No Trump Isn’t ‘Doing a Great Job’ in Puerto Rico
I noticed my piece yesterday calling out the terrible job Trump’s doing helping Puerto Rico with the Hurricane hit a real nerve with the Trump apologists on my Facebook page.
Here was the piece:
Puerto Rico is shaping up to be Trump's Katrina https://t.co/d4rnQOGCX8
— mike sax (@mikesaxny2) September 29, 2017
By the way, please like our Facebook page. Did I mention I’m running for Congress?
The Trump apologists all insist Trump is doing a great job in Puerto Rico. Why do they all think this? Probably because: Trump told them that. And they take everything he says at face value. The one person they choose to believe is the guy who lies 70% of the time.
And Puerto Rico’s Governor did come on Fox News and say he was grateful for the phone call with Trump.
And look-that’s all well and fine, so far as it goes. Any US President in this position should call Puerto Rico’s Governor to be sure. Trump did do that. But a phone call in itself won’t help all the people without water or electricity.
A phone call is fine. But where’s the followup?
And what’s shaping up now is a disconnect between the happy talk of Trump, his WH and to an extent, FEMA, and the folks actually on the ground in Puerto Rico.
The San Juan Mayor is calling Trump out: ‘It’s not a good news story.’ Damn it this is a people are dying story.
San Juan mayor's harrowing plea: "I am begging. We are dying here…we are going to see something close to a genocide"https://t.co/VXMpznElTU
— Caroline O. (@RVAwonk) September 30, 2017
“Trump’s upbeat Puerto Rico rhetoric clashes with reality on the ground.”
“President Donald Trump says his administration is deftly responding to the devastating hurricane that leveled Puerto Rico, but the jarring gap between his rhetoric and the dramatic reports about dire conditions there is raising fresh questions about the effectiveness of recovery efforts on the island.”
“As his administration grapples with the third hurricane to hit the United States in a matter of weeks, and as the relief operation in Puerto Rico kicks into gear, Trump has repeatedly said he’s getting positive reviews. “Puerto Rico Governor Ricardo Rossello just stated: ‘The Administration and the President, every time we’ve spoken, they’ve delivered,’” Trump tweeted Friday.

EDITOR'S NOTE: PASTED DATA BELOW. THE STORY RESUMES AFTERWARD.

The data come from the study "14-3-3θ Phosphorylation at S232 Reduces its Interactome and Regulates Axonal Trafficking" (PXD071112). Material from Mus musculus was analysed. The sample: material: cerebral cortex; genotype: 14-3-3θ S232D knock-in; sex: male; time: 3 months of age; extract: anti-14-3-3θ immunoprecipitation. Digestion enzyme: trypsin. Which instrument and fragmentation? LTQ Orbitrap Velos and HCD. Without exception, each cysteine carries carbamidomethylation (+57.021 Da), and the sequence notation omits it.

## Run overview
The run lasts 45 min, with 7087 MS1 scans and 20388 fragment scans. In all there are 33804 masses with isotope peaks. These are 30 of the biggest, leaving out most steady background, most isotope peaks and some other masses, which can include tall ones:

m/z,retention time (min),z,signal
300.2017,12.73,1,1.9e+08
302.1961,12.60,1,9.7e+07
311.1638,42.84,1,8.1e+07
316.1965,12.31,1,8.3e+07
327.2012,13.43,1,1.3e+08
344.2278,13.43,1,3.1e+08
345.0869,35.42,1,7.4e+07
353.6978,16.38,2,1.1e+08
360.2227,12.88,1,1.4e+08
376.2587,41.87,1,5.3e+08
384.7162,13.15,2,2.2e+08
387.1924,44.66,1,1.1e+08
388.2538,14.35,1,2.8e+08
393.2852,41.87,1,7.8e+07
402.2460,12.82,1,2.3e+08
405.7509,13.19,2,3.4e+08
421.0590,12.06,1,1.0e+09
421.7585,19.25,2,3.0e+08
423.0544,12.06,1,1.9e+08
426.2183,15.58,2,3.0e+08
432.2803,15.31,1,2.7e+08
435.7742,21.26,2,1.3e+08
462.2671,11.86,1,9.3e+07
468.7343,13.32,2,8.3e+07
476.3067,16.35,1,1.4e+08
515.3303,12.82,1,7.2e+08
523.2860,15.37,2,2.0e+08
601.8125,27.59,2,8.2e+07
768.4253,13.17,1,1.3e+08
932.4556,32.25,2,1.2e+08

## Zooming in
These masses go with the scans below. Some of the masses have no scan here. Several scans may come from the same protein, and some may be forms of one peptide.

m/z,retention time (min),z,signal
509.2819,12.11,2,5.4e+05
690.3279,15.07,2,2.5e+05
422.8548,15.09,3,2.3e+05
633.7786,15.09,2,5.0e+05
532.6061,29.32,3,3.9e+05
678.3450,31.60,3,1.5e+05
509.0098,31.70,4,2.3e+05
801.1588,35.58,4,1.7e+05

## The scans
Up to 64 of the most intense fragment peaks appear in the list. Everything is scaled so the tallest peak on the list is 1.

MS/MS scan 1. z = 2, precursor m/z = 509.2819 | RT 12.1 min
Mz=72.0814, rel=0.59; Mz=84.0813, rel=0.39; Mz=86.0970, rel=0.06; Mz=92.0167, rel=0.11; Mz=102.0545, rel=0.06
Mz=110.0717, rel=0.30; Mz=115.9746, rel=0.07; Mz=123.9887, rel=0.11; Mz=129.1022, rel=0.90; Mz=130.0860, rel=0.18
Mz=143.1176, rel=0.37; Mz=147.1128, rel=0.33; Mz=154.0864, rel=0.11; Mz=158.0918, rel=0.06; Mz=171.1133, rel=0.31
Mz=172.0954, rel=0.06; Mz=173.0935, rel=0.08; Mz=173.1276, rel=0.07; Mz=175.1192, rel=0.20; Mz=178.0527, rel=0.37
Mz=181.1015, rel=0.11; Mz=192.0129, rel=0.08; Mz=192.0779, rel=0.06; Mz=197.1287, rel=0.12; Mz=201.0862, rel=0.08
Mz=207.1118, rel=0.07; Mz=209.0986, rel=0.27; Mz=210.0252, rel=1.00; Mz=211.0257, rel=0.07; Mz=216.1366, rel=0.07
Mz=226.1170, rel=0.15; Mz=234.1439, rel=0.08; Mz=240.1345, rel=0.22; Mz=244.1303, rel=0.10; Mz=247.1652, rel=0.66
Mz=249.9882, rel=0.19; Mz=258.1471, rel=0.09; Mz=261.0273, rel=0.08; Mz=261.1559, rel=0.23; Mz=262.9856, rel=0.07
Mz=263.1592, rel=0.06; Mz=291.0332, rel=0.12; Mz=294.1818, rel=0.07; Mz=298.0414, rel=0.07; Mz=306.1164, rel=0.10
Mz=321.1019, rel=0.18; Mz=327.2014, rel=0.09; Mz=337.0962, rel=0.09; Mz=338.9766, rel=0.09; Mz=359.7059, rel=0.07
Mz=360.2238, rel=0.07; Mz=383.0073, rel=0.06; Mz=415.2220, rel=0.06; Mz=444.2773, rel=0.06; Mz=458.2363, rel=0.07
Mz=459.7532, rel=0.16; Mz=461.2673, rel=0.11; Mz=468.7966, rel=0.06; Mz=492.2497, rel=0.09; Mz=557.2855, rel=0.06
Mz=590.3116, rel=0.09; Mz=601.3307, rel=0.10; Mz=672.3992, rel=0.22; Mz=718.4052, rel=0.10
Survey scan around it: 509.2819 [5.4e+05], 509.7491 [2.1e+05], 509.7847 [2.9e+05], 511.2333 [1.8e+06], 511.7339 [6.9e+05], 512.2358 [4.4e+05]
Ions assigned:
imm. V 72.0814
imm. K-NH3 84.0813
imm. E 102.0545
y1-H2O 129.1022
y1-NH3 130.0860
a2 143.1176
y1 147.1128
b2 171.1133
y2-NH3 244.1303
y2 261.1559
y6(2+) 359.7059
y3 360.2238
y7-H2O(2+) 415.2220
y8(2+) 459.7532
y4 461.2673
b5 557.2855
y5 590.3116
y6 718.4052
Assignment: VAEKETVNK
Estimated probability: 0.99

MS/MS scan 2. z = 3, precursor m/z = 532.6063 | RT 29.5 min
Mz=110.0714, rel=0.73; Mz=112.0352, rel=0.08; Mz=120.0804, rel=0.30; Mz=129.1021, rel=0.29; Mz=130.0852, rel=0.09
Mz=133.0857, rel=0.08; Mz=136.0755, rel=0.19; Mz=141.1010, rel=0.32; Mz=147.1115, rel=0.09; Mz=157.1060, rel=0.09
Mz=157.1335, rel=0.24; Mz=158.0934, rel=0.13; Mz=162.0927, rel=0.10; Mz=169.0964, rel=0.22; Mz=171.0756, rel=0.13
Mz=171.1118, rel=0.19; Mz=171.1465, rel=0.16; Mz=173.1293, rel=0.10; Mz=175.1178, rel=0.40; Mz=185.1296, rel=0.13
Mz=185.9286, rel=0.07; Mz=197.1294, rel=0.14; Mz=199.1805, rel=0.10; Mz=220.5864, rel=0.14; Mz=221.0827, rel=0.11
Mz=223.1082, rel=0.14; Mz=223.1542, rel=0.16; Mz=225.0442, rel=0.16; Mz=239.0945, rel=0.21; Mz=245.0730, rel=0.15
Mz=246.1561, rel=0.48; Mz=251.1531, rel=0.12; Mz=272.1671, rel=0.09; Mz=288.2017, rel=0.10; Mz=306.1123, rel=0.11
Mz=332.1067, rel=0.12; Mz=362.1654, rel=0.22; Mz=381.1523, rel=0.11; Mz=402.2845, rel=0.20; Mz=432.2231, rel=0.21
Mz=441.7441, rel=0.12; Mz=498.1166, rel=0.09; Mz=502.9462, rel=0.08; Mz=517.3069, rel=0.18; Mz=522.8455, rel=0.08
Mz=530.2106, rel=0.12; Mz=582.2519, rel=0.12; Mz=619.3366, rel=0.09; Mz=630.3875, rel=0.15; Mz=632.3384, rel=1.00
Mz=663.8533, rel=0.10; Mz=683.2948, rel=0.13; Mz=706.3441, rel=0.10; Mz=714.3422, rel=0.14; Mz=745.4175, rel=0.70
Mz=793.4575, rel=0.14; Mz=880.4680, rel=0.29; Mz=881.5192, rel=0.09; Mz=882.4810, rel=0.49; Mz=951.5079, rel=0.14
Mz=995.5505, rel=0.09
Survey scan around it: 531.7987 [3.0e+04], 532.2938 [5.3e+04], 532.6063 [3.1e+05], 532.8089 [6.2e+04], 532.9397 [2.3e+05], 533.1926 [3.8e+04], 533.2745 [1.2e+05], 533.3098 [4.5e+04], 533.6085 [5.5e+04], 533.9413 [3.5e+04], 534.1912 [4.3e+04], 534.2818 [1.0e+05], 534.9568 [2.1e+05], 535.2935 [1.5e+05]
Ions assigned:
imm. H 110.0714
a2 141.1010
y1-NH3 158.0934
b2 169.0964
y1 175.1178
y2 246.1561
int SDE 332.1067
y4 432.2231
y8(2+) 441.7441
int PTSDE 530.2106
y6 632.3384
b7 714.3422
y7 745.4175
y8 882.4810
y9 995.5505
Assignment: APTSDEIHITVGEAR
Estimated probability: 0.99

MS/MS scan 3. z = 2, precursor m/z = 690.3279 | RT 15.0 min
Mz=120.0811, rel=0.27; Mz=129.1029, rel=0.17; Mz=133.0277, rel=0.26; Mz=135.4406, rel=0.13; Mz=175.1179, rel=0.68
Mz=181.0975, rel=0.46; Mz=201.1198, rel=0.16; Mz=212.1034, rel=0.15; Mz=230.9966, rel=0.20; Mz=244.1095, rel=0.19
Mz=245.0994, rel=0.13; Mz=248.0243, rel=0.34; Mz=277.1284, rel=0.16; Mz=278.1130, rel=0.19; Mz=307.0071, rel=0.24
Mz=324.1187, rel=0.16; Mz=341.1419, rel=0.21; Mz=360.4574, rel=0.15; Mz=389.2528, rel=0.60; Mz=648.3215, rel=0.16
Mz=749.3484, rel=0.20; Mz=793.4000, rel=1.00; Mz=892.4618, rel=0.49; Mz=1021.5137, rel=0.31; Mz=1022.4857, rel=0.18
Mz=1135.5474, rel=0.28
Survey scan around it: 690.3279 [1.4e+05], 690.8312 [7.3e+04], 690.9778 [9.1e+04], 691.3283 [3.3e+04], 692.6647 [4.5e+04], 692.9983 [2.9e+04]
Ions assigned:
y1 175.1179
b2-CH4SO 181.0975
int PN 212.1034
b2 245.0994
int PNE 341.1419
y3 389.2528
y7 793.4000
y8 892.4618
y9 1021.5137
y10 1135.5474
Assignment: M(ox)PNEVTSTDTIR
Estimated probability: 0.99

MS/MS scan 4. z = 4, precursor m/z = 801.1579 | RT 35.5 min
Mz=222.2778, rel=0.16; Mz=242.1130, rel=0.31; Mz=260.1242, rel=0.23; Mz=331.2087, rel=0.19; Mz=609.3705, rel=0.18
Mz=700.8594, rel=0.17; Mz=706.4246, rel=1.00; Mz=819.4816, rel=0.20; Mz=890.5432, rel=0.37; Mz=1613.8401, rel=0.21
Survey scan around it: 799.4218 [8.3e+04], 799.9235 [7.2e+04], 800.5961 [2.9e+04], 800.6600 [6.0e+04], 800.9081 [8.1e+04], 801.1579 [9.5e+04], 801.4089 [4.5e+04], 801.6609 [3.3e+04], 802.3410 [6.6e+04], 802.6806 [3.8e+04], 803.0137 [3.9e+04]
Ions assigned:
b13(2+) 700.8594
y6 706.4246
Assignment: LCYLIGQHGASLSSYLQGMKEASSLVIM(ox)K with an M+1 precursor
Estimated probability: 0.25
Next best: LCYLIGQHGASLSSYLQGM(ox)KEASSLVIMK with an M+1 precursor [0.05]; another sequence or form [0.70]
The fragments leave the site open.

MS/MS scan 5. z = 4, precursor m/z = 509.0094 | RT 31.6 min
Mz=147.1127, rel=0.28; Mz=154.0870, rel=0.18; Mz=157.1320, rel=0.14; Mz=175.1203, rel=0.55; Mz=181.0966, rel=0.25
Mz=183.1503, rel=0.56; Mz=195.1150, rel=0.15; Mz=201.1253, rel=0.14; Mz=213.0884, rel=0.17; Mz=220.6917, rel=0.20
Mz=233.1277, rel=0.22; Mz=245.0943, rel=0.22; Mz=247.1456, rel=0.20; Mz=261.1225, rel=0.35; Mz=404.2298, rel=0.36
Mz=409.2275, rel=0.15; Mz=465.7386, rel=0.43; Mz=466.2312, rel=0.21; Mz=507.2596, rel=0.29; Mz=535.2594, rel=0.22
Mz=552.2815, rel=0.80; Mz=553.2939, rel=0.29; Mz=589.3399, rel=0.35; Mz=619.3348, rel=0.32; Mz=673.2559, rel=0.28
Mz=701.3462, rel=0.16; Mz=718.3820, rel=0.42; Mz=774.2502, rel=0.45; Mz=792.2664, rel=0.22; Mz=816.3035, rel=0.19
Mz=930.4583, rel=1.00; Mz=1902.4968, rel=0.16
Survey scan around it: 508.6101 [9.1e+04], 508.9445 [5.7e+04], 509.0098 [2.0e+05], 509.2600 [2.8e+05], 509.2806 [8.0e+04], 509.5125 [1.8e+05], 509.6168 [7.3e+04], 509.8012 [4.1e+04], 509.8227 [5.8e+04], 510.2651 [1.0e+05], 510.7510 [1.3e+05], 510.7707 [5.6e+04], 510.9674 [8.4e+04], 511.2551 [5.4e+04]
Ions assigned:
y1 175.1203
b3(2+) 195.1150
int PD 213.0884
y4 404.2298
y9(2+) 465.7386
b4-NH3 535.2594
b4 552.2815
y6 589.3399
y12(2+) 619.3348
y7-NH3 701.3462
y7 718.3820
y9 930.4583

“But nine days after Hurricane Maria knocked out the island’s power, communications system and some roadways, Americans there are still struggling to get supplies and phone service.”
“There’s always a danger whenever you start responding in a way that says, ‘Hey we’ve done a great job,’ and there are still people in need,” said Thomas Atkin, a former Coast Guard admiral and principal deputy assistant secretary of defense under President Barack Obama. “It’s kind of like a football coach at halftime saying, ‘Hey, we’re winning.’ You still have half a game to play.”
“Publicly, Trump and Gov. Ricardo Rosselló have praised each other, with the president claiming Friday morning on Twitter, “FEMA and First Responders are amazing. Governor said ‘great job!’” But while Rosselló has repeatedly expressed gratitude for the federal help, he told MSNBC on Friday that the federal “response still is not where it needs to be.”
That’s the reality. Things are extremely tough in Puerto Rico. They need solutions from Trump not a victory dance.
“Damn it, this is not a good news story,” San Juan Mayor Carmen Yulín Cruz told CNN on Friday. “This is a people are dying story. This is a life or death story. This is a there’s a truck-load of stuff that cannot be taken to people story. This is a story of a devastation that continues to worsen because people are not getting food and water.”
“The relief official who spoke to POLITICO from San Juan said mainland officials need to reorient their thinking about the depth of the problems in Puerto Rico.”